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This is our second after-party for The Grand Gala, so we know which Hotel du Pont entrance to use, which security guard to acknowledge, where to check our coat without a wait, and where to find lens man Ben Fournier, who recently shot a portrait of Duke Guillaume of Luxembourg and Ellen Kullman, the first woman CEO of DuPont. Ben captured them on the sweeping marble staircase leading to the glittery Gold Ballroom, which is where we chatted with architect Buck Simpers and wife, Mary. Did they enjoy the Brian Setzer Orchestra show earlier at The Grand Opera House? “So much, especially the three-piece rock portion,” said Mary. “It was so alive it was a shame to have to sit still. What if they had played here in the ballroom?” Mary wondered. Mr. Simpers passed the Buck.

The Brian Setzer Orchestra may not have played the hotel, but they did play in the hotel. With help from the Grand’s director of administration, Christine Molino, we spied several members of the big, big band mingling, tingling and jingling with other revelers. Near the bar, draped with gold damask, we twirled Twizzlers with photographer-graphic designer Sara Tweddle-Davenport while waiting for her own cool cat, musician and hubby, Kevin Davenport, to return from a run to the raw bar. We instantly inquired about her new super-short, banged bob. “It took two trips to Michael (Christopher),” Sara said. “I’ve been going to him since I was 13. He didn’t believe how severe I wanted to go.” We’re guessing Sara’s attending her first Grand Gala had something to do with the sassy-yet-sophisticated new coif. Kevin appeared to respond favorably, returning with a full plate of raw oysters and a sly grin.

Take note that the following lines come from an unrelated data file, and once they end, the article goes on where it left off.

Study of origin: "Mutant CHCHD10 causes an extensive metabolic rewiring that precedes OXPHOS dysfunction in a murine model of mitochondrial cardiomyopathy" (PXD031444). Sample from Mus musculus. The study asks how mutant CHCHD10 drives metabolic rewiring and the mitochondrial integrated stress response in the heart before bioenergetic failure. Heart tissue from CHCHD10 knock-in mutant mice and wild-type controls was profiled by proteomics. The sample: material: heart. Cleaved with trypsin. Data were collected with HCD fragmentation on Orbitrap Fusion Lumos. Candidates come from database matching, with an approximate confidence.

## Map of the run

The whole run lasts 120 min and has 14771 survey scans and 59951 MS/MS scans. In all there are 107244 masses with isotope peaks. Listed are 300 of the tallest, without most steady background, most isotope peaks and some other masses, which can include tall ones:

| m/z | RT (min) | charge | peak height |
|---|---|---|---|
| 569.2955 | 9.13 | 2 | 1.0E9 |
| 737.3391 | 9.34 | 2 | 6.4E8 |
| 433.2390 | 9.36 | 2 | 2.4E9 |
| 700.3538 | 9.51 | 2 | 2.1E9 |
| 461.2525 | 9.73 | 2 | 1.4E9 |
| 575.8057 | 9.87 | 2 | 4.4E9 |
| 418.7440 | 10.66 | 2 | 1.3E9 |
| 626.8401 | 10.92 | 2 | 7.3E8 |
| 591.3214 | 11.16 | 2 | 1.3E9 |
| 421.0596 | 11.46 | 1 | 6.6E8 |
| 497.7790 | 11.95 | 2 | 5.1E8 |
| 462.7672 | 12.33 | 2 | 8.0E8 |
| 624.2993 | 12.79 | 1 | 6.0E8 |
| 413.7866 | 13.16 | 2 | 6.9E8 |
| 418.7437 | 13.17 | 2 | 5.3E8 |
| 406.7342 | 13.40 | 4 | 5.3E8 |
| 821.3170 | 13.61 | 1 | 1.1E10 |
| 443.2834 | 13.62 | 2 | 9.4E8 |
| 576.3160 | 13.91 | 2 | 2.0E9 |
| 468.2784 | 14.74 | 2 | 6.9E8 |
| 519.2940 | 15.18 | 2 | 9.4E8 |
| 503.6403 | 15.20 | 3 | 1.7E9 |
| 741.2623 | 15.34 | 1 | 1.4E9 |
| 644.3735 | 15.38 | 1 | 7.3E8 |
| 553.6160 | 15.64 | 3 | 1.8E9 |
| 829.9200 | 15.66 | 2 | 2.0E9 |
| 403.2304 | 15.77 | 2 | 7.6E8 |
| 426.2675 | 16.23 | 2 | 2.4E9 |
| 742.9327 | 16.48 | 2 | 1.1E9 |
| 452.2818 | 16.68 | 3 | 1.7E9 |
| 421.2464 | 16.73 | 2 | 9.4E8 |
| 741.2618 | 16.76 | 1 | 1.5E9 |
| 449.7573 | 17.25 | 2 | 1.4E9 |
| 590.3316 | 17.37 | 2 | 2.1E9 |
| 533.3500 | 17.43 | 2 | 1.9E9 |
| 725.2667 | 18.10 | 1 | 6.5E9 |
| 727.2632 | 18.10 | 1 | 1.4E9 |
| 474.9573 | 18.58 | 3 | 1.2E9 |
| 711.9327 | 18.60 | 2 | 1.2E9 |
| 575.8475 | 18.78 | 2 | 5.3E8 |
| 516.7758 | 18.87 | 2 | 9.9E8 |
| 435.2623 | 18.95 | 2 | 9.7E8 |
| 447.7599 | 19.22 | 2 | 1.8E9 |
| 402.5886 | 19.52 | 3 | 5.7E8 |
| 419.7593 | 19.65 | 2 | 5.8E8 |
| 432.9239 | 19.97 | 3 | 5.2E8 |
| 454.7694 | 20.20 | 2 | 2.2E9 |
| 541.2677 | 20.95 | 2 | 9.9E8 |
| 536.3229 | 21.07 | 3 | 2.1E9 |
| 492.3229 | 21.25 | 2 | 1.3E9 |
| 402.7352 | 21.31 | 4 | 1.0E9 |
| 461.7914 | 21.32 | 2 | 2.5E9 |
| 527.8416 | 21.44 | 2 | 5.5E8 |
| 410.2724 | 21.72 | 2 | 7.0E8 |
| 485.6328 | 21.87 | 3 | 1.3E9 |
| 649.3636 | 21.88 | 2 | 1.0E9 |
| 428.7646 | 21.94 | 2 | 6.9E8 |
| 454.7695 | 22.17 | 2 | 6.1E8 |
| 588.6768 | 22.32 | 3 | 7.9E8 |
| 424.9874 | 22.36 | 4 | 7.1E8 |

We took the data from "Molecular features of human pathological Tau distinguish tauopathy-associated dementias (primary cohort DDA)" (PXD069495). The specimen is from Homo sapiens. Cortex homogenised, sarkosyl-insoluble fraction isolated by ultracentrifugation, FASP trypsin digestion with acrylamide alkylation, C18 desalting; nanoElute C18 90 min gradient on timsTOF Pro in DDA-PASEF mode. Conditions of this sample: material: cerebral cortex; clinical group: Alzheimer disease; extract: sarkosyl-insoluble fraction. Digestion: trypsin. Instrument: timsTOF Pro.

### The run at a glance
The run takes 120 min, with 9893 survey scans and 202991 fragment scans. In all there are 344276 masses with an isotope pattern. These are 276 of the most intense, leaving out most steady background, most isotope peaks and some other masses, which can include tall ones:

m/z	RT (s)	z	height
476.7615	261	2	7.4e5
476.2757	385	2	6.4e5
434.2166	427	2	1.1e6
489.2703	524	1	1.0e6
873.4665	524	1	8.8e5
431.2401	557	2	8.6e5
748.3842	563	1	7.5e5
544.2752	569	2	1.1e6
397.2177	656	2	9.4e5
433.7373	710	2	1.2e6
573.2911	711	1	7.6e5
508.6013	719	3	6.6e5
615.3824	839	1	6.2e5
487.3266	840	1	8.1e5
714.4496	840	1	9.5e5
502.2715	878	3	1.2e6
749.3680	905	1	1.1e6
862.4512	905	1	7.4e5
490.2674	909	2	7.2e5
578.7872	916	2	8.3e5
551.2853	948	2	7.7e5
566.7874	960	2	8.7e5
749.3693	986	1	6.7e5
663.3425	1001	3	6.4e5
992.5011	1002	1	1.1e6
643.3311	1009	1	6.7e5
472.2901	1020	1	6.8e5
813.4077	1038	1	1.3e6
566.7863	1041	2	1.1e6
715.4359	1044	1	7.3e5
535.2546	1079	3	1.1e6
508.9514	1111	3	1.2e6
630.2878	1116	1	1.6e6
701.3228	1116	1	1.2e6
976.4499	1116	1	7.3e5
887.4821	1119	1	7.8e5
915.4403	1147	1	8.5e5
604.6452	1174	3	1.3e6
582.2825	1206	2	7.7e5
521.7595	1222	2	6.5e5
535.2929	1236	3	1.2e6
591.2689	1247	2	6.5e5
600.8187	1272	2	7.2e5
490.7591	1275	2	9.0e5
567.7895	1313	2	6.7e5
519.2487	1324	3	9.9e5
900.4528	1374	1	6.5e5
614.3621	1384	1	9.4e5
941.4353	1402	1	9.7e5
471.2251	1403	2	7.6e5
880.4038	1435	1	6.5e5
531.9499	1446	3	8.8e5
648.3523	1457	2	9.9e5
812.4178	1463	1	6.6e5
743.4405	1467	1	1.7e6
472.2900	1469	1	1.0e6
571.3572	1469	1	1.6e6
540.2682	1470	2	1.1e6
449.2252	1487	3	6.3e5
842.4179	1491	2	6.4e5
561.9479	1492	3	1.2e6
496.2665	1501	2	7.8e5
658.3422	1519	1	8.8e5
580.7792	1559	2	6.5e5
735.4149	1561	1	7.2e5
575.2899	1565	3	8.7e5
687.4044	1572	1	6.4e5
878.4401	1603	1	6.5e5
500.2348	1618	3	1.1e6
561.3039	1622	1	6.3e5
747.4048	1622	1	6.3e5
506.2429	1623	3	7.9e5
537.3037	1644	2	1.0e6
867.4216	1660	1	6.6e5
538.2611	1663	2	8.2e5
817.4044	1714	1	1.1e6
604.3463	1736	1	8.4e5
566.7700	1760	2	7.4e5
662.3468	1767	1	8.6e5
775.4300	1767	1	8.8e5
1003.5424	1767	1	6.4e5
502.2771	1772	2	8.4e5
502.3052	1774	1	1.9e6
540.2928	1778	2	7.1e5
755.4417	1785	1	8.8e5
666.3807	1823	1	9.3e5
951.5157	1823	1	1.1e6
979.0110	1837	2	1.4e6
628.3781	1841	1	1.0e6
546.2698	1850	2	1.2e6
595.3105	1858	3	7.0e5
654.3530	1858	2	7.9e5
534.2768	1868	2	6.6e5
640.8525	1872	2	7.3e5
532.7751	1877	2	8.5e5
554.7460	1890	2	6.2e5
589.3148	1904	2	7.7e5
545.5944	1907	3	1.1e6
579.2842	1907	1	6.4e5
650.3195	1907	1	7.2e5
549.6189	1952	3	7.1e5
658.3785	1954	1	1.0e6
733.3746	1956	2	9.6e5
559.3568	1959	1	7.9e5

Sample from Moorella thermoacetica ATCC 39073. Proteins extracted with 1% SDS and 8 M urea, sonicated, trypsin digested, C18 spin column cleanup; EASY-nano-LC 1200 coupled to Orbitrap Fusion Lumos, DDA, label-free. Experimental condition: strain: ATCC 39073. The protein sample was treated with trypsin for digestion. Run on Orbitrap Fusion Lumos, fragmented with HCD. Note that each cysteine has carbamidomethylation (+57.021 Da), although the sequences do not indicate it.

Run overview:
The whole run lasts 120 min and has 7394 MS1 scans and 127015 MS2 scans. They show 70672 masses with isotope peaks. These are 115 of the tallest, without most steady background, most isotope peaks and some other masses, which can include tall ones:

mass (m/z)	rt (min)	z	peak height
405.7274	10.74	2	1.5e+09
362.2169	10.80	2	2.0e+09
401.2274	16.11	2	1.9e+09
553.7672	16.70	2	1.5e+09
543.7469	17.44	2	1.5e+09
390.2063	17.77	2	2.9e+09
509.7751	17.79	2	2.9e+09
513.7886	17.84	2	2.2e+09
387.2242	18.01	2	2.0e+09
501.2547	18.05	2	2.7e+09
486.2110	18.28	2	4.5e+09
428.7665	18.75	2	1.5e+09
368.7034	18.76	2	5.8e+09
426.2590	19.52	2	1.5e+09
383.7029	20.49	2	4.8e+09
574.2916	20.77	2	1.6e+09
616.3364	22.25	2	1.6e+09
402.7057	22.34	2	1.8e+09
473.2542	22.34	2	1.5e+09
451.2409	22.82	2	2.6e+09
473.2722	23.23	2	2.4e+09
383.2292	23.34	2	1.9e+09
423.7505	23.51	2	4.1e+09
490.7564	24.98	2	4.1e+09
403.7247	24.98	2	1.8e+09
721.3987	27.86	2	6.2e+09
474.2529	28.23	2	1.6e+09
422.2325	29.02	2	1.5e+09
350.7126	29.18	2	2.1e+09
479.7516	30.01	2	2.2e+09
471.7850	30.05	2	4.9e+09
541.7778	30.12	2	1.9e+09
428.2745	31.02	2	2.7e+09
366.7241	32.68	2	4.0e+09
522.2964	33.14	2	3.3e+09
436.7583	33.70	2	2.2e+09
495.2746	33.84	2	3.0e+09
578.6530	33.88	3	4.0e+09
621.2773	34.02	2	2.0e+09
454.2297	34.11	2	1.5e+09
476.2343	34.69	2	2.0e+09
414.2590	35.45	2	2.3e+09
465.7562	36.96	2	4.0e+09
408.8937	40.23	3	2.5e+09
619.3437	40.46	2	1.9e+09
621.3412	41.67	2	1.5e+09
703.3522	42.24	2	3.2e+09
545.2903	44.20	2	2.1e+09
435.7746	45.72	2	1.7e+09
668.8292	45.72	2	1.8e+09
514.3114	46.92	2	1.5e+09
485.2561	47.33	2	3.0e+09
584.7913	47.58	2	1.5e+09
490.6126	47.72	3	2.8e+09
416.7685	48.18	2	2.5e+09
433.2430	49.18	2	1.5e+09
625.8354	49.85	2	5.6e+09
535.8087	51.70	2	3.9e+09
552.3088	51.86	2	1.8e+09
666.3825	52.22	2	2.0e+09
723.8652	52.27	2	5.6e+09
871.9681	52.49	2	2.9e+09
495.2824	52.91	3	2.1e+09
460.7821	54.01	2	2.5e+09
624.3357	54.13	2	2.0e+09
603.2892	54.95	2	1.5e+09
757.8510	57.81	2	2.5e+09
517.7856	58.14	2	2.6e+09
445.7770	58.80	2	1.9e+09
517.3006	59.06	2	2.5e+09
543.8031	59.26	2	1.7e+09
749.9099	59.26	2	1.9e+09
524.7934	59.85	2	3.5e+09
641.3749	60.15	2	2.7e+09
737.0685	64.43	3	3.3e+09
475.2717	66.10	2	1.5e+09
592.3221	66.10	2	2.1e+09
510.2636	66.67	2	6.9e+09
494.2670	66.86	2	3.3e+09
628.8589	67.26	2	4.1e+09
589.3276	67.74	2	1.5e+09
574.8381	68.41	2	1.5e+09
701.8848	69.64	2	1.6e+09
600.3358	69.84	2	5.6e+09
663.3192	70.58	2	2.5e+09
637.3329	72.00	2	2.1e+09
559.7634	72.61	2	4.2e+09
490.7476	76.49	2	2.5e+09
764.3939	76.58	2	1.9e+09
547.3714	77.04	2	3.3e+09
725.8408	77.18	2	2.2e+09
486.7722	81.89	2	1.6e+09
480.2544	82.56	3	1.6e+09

Anybody got a Zig? Sorry, no. We don’t smoke. It interferes with gabbing with the smoking hot Zig Carota, one half of the Greenville Giving Group. Zig wore a long silk tunic by Carolyn Roehm in Kelly green over black pencil slacks, which bunched at the ankle straps of her black Manolo Blahnik patents. Ziggy wears clothes well, but she also wares them well. Greenville Giving Group raises money for several women’s non-profits, including the Delaware Breast Cancer Coalition, which, with GGG, will open a wardrobe resale shop at the DBCC center soon. We also met Zig gal pal and GGG half No. 2 Stacey Bacchieri, who followed two of the season’s top trends, wearing feathers and paillettes, both in black, to embellish a cashmere dress.

Back in the ballroom lobby, near the somewhat quieter though no less crowded sushi bar, we rolled with California style. Delebrity couple Marcy Mackey and Wilmington councildude Jeff Flynn knocked us up with two big Gabby gets: First, they are expecting and, second, they are engaged. Which came first? Jeff bought the 2-carat, D-grade, Princess-cut diamond at A.R. Morris before they received the other good news, “but not by much” Jeff said. The future Mrs. Flynn, a Pilates hottie with yo-gaga legs, looked beach ready, baby. The couple threw a private dinner party at Dan Butler’s Deep Blue restaurant to announce the news.